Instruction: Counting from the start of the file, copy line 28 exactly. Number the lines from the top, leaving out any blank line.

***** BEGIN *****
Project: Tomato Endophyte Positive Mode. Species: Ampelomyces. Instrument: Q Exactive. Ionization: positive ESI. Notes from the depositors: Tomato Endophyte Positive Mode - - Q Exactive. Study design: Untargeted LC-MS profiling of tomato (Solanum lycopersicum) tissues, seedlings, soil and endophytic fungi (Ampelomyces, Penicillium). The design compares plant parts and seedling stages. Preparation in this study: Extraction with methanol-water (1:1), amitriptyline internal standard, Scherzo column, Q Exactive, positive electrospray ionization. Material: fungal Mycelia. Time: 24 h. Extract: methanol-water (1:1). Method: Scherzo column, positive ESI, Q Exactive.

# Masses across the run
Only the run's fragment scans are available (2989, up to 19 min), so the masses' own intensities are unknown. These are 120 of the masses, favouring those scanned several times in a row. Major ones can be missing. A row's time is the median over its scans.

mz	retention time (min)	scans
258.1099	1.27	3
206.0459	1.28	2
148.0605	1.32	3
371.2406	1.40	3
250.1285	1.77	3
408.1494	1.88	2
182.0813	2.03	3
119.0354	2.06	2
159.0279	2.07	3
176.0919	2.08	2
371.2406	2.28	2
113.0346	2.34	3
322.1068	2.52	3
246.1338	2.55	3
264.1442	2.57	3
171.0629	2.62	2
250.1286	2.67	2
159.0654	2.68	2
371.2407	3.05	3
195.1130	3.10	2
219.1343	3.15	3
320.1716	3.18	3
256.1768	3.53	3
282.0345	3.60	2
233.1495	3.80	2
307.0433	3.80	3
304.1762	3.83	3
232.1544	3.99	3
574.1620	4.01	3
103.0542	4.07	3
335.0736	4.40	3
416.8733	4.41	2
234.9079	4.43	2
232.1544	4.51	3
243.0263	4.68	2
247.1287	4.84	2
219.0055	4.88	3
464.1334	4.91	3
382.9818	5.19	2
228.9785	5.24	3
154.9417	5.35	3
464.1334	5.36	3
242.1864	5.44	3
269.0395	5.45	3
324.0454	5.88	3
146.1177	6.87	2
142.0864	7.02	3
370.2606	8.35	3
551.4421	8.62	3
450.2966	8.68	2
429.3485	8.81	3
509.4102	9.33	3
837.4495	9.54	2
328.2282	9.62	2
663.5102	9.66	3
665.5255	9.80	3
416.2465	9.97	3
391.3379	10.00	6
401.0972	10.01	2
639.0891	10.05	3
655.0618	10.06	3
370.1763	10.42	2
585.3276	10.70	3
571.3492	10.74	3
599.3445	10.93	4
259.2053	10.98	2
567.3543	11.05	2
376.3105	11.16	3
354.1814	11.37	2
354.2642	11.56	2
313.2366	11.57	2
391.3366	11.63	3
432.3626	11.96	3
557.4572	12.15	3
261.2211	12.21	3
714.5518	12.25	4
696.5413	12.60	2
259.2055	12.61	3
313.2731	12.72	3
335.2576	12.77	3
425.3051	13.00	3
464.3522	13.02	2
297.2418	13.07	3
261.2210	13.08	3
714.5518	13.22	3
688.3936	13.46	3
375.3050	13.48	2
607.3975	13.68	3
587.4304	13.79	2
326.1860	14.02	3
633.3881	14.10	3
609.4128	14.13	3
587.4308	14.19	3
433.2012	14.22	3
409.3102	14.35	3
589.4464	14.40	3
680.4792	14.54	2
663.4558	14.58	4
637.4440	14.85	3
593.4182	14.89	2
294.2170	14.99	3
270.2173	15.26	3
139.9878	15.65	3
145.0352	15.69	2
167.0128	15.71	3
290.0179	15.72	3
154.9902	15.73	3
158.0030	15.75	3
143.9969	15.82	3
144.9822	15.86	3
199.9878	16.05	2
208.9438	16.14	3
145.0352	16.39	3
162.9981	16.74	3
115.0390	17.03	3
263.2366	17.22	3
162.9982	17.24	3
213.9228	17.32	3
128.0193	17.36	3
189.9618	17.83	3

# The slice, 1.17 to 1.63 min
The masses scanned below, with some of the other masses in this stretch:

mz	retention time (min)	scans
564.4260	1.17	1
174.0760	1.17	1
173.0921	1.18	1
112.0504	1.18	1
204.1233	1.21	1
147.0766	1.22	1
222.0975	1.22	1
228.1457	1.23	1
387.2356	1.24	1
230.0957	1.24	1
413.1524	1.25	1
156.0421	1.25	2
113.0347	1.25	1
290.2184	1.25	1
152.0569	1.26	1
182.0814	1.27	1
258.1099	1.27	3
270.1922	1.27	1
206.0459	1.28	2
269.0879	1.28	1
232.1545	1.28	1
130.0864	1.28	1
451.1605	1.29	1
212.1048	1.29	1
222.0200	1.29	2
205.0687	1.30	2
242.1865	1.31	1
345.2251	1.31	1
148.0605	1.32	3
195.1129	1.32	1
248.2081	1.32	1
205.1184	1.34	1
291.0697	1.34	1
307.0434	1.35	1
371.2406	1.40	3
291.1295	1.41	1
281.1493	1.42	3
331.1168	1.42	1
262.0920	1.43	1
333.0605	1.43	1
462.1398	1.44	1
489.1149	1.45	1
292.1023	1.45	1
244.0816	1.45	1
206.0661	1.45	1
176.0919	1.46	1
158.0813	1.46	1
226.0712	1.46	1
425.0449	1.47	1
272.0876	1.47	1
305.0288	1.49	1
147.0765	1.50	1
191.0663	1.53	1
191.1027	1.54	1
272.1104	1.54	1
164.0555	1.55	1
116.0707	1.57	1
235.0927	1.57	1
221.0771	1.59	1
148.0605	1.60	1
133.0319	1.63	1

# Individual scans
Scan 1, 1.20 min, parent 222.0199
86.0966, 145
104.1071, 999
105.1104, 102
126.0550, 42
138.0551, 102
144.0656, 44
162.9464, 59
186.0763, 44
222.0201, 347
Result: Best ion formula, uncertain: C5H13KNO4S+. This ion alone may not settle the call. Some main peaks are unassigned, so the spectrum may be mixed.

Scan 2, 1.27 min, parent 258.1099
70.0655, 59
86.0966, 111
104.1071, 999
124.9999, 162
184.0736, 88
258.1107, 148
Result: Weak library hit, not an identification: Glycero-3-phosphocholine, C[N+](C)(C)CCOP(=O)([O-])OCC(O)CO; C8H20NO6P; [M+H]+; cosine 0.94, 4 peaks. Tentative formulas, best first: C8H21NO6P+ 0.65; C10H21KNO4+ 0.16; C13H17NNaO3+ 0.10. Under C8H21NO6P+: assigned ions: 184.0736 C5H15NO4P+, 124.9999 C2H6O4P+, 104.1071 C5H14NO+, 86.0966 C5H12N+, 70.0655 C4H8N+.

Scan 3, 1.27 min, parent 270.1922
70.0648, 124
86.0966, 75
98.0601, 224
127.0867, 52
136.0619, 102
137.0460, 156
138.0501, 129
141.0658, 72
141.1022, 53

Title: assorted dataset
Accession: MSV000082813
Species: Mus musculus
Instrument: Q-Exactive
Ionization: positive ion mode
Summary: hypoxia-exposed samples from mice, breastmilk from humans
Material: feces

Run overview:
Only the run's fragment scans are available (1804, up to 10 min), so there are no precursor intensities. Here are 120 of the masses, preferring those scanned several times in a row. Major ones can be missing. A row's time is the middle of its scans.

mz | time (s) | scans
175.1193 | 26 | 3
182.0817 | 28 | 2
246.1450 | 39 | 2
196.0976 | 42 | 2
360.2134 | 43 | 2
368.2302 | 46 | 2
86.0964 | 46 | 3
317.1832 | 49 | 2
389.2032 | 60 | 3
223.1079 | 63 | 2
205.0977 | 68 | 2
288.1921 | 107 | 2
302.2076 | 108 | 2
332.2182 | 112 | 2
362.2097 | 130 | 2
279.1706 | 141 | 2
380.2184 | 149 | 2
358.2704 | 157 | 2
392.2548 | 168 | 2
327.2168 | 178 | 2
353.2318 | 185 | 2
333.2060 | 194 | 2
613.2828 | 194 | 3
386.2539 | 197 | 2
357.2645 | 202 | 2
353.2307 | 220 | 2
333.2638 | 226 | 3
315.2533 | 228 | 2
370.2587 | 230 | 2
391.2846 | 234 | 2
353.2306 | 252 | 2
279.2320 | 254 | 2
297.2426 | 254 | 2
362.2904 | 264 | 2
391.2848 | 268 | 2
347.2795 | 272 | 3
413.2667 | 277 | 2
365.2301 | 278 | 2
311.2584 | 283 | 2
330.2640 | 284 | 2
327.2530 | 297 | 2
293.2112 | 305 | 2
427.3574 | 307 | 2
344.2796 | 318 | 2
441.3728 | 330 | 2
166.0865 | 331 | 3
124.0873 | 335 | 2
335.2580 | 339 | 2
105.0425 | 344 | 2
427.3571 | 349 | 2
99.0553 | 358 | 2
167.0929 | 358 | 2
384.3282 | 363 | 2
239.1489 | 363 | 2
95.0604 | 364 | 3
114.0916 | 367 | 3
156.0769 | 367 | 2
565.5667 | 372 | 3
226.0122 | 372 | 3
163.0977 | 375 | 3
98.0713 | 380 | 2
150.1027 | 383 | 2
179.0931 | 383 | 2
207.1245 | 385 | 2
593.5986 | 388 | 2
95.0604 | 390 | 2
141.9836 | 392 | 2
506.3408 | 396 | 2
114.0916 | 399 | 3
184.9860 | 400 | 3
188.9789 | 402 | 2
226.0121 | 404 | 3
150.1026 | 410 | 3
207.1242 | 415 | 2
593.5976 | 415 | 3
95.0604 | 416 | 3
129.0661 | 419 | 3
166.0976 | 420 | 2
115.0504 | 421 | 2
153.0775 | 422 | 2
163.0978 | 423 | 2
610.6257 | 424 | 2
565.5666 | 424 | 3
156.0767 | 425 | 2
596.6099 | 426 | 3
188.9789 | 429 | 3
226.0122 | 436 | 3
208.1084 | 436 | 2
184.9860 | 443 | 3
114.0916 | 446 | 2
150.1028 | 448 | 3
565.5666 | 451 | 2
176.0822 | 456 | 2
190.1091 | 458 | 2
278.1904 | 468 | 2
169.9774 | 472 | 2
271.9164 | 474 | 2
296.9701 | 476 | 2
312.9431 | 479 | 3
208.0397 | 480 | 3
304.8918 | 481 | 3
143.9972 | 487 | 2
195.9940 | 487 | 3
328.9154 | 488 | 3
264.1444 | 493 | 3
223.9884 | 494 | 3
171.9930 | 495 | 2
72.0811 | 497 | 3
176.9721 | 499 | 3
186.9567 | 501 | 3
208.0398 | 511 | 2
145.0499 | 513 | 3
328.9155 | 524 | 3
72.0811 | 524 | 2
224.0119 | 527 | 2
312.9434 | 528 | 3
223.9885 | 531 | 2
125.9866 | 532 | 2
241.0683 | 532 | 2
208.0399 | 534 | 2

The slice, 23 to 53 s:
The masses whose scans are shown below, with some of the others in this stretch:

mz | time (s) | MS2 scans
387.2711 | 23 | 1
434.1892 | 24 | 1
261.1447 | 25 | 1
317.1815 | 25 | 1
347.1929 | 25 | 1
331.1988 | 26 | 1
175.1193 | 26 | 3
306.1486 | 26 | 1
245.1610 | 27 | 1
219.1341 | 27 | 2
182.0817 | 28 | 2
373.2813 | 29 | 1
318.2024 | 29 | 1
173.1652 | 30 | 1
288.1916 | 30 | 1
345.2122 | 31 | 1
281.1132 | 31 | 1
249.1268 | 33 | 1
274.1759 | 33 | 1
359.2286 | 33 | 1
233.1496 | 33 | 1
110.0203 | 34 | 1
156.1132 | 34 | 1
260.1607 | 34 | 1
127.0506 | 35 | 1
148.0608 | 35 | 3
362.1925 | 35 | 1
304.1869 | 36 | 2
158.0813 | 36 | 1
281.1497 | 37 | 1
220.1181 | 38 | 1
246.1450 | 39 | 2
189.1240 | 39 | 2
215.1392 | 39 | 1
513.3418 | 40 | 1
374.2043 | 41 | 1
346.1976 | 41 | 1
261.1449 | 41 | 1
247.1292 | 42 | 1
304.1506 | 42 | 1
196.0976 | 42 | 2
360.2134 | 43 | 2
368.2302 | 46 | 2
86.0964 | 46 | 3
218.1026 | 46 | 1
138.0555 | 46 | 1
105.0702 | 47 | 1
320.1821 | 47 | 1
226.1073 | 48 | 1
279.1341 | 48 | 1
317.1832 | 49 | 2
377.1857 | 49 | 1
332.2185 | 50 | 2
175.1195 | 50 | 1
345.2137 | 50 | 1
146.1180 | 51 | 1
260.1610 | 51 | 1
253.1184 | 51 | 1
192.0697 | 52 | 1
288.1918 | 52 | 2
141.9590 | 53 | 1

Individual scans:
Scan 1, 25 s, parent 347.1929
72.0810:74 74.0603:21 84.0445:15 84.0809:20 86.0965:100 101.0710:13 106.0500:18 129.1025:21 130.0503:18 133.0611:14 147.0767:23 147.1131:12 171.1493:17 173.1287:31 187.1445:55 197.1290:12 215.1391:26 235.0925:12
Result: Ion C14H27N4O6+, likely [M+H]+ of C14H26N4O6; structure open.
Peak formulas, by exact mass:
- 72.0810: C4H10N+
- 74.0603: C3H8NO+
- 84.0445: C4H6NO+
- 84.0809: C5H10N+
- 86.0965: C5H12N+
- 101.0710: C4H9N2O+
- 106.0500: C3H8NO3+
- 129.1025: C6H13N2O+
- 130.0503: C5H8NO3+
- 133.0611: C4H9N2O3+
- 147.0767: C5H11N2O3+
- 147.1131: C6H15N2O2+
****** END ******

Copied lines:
282.0345	3.60	2